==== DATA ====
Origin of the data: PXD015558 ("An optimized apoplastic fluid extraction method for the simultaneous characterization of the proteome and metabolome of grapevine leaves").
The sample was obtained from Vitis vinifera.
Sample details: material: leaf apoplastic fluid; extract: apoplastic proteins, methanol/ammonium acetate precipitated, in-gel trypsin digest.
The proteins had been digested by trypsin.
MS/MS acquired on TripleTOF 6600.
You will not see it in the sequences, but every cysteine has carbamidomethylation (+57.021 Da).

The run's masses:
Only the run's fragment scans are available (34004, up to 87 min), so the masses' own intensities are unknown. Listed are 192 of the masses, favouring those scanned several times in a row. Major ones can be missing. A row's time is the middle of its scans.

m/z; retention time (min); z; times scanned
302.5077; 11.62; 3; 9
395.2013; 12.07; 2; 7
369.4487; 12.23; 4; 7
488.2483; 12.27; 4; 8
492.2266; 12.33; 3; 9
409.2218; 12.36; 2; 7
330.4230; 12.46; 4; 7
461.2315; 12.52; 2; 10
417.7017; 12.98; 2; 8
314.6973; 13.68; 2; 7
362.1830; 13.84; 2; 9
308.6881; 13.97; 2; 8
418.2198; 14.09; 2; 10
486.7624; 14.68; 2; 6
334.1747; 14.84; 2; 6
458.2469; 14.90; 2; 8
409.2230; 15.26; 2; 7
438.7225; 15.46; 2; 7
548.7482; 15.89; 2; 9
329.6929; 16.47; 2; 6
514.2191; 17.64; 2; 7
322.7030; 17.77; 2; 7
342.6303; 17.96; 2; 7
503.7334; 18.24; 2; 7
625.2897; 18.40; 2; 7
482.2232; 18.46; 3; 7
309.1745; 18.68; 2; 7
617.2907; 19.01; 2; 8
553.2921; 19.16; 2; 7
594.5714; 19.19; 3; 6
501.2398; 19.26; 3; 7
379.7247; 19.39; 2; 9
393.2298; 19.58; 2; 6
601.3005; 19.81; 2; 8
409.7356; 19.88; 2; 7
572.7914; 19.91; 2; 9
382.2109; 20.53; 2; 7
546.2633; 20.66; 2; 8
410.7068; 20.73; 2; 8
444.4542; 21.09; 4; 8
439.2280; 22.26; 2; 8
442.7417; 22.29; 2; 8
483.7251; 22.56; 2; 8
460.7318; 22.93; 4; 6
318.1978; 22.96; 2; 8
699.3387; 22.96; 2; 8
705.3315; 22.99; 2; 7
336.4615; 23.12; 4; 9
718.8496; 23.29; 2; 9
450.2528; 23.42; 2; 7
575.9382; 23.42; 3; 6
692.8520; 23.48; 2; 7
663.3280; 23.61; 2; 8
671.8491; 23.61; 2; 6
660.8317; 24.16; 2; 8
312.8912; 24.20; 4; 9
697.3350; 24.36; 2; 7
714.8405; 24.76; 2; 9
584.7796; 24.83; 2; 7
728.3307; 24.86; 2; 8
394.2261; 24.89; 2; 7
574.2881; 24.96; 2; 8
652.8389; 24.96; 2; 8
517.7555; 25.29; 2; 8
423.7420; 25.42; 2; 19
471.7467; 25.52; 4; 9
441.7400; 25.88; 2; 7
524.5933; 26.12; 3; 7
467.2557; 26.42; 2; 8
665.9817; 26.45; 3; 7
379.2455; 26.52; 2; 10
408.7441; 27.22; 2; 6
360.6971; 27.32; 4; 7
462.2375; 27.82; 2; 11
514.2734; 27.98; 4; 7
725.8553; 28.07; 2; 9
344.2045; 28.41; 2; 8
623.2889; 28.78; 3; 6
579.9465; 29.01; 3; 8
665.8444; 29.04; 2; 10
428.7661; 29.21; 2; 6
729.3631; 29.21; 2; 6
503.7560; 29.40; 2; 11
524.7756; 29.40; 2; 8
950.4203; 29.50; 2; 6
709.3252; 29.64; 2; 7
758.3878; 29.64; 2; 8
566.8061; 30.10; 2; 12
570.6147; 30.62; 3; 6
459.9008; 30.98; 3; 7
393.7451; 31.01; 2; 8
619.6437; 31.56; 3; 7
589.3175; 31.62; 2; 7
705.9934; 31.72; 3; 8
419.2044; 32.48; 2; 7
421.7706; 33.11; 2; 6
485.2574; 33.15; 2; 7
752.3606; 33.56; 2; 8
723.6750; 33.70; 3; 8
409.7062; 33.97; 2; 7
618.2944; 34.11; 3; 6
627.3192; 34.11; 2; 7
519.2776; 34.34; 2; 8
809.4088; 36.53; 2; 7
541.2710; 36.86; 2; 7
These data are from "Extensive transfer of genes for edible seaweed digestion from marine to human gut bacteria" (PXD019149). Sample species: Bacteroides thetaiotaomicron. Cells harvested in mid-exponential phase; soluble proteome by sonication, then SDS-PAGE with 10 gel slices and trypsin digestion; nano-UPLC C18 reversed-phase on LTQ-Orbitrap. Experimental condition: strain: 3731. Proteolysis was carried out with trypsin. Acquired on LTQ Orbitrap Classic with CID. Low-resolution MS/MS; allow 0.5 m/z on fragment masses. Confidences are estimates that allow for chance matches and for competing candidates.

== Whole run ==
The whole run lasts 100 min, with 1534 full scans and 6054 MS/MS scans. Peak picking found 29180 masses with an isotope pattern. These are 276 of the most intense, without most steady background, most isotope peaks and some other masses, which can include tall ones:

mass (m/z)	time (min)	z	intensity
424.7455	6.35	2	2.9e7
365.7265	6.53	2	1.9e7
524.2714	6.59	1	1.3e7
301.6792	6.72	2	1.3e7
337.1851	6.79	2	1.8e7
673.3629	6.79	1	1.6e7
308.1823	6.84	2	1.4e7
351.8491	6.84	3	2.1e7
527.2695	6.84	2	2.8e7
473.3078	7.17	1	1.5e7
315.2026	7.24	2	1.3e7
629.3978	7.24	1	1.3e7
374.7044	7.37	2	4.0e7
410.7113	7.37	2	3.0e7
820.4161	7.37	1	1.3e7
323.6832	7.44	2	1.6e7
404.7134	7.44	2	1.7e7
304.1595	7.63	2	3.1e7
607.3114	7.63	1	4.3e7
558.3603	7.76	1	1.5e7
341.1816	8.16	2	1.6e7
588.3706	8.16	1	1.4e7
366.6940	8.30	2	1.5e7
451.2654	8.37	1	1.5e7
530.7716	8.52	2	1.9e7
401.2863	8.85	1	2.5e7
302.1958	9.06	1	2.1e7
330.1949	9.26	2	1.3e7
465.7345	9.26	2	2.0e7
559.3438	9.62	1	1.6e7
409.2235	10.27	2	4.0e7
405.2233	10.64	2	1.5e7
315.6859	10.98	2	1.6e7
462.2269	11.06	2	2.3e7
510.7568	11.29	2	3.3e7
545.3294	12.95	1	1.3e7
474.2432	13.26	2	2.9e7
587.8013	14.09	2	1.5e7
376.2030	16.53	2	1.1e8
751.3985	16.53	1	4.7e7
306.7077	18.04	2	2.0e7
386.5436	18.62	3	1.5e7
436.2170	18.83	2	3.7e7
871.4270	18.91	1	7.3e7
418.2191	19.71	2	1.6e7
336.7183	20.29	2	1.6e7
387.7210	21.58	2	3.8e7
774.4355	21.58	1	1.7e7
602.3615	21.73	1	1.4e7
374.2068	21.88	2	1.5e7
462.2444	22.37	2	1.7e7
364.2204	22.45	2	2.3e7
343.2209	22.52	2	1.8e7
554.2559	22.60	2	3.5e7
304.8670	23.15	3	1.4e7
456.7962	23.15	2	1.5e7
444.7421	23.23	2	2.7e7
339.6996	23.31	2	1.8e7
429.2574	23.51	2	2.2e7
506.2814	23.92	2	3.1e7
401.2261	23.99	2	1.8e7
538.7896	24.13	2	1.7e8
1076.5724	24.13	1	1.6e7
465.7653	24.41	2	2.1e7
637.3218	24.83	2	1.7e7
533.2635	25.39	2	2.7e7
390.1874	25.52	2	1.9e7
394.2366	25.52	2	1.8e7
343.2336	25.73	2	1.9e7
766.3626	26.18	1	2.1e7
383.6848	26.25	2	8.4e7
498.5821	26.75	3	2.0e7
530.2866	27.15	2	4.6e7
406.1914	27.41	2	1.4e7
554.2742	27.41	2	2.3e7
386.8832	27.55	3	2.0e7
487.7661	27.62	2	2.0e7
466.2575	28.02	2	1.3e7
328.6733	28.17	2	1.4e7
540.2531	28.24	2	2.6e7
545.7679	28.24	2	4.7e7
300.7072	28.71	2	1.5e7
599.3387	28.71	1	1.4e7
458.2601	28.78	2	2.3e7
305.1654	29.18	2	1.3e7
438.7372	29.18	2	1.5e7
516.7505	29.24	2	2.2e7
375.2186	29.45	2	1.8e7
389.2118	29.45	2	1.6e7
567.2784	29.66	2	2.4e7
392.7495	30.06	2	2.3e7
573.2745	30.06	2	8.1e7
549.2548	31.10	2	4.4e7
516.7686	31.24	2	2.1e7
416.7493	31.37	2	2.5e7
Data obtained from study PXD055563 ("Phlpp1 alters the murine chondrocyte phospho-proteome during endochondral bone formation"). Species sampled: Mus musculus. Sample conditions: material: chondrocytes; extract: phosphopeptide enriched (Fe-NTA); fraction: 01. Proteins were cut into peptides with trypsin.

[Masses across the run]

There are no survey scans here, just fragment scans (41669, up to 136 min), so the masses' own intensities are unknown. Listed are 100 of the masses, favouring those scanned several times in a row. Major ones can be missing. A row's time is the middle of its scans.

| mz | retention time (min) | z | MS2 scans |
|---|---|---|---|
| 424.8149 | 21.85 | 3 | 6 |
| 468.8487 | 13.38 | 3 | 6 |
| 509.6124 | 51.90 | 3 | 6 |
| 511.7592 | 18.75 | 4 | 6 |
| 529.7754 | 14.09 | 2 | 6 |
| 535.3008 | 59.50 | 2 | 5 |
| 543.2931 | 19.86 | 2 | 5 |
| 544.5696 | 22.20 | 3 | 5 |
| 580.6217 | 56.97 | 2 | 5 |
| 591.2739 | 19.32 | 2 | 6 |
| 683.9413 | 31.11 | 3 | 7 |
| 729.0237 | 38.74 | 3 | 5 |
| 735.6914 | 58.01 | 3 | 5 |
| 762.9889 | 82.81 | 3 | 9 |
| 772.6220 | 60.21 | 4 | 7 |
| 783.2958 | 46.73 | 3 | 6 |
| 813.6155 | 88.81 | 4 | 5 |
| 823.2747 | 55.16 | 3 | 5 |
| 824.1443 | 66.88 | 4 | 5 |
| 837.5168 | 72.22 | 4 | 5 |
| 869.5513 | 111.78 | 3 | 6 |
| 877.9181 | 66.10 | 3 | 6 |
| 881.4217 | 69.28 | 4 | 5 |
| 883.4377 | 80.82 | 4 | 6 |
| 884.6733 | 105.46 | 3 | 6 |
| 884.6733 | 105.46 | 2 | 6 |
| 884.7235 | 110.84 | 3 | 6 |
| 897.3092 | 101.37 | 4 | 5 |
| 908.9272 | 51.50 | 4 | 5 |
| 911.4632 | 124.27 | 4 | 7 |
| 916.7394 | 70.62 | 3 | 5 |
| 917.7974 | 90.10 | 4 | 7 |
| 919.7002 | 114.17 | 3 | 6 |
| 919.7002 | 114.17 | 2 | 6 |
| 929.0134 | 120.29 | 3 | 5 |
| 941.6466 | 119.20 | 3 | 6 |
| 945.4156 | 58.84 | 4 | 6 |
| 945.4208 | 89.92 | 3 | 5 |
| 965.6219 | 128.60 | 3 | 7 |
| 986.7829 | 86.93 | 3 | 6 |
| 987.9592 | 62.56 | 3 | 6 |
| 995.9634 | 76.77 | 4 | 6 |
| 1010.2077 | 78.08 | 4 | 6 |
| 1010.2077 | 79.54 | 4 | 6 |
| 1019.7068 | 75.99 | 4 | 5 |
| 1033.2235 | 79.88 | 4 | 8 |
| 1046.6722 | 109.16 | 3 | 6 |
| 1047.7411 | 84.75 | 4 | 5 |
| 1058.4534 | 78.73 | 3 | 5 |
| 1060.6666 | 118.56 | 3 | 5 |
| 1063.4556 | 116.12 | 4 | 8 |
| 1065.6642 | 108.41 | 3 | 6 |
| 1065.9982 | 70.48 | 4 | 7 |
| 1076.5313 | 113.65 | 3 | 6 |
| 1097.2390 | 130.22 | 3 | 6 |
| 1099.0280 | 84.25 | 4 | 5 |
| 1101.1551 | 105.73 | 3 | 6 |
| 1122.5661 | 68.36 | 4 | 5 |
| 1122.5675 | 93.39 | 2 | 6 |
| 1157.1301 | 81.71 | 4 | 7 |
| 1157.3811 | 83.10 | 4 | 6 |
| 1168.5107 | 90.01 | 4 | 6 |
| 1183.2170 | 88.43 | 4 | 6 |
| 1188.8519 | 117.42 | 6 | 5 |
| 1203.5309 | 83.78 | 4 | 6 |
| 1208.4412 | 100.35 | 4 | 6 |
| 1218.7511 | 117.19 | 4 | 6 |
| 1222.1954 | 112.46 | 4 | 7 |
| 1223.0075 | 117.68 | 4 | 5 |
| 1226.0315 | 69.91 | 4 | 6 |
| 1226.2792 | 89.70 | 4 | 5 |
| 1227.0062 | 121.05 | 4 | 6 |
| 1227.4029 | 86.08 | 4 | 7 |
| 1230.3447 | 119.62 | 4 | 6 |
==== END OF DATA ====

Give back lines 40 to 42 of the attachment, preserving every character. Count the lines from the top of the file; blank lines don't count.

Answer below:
501.2398; 19.26; 3; 7
379.7247; 19.39; 2; 9
393.2298; 19.58; 2; 6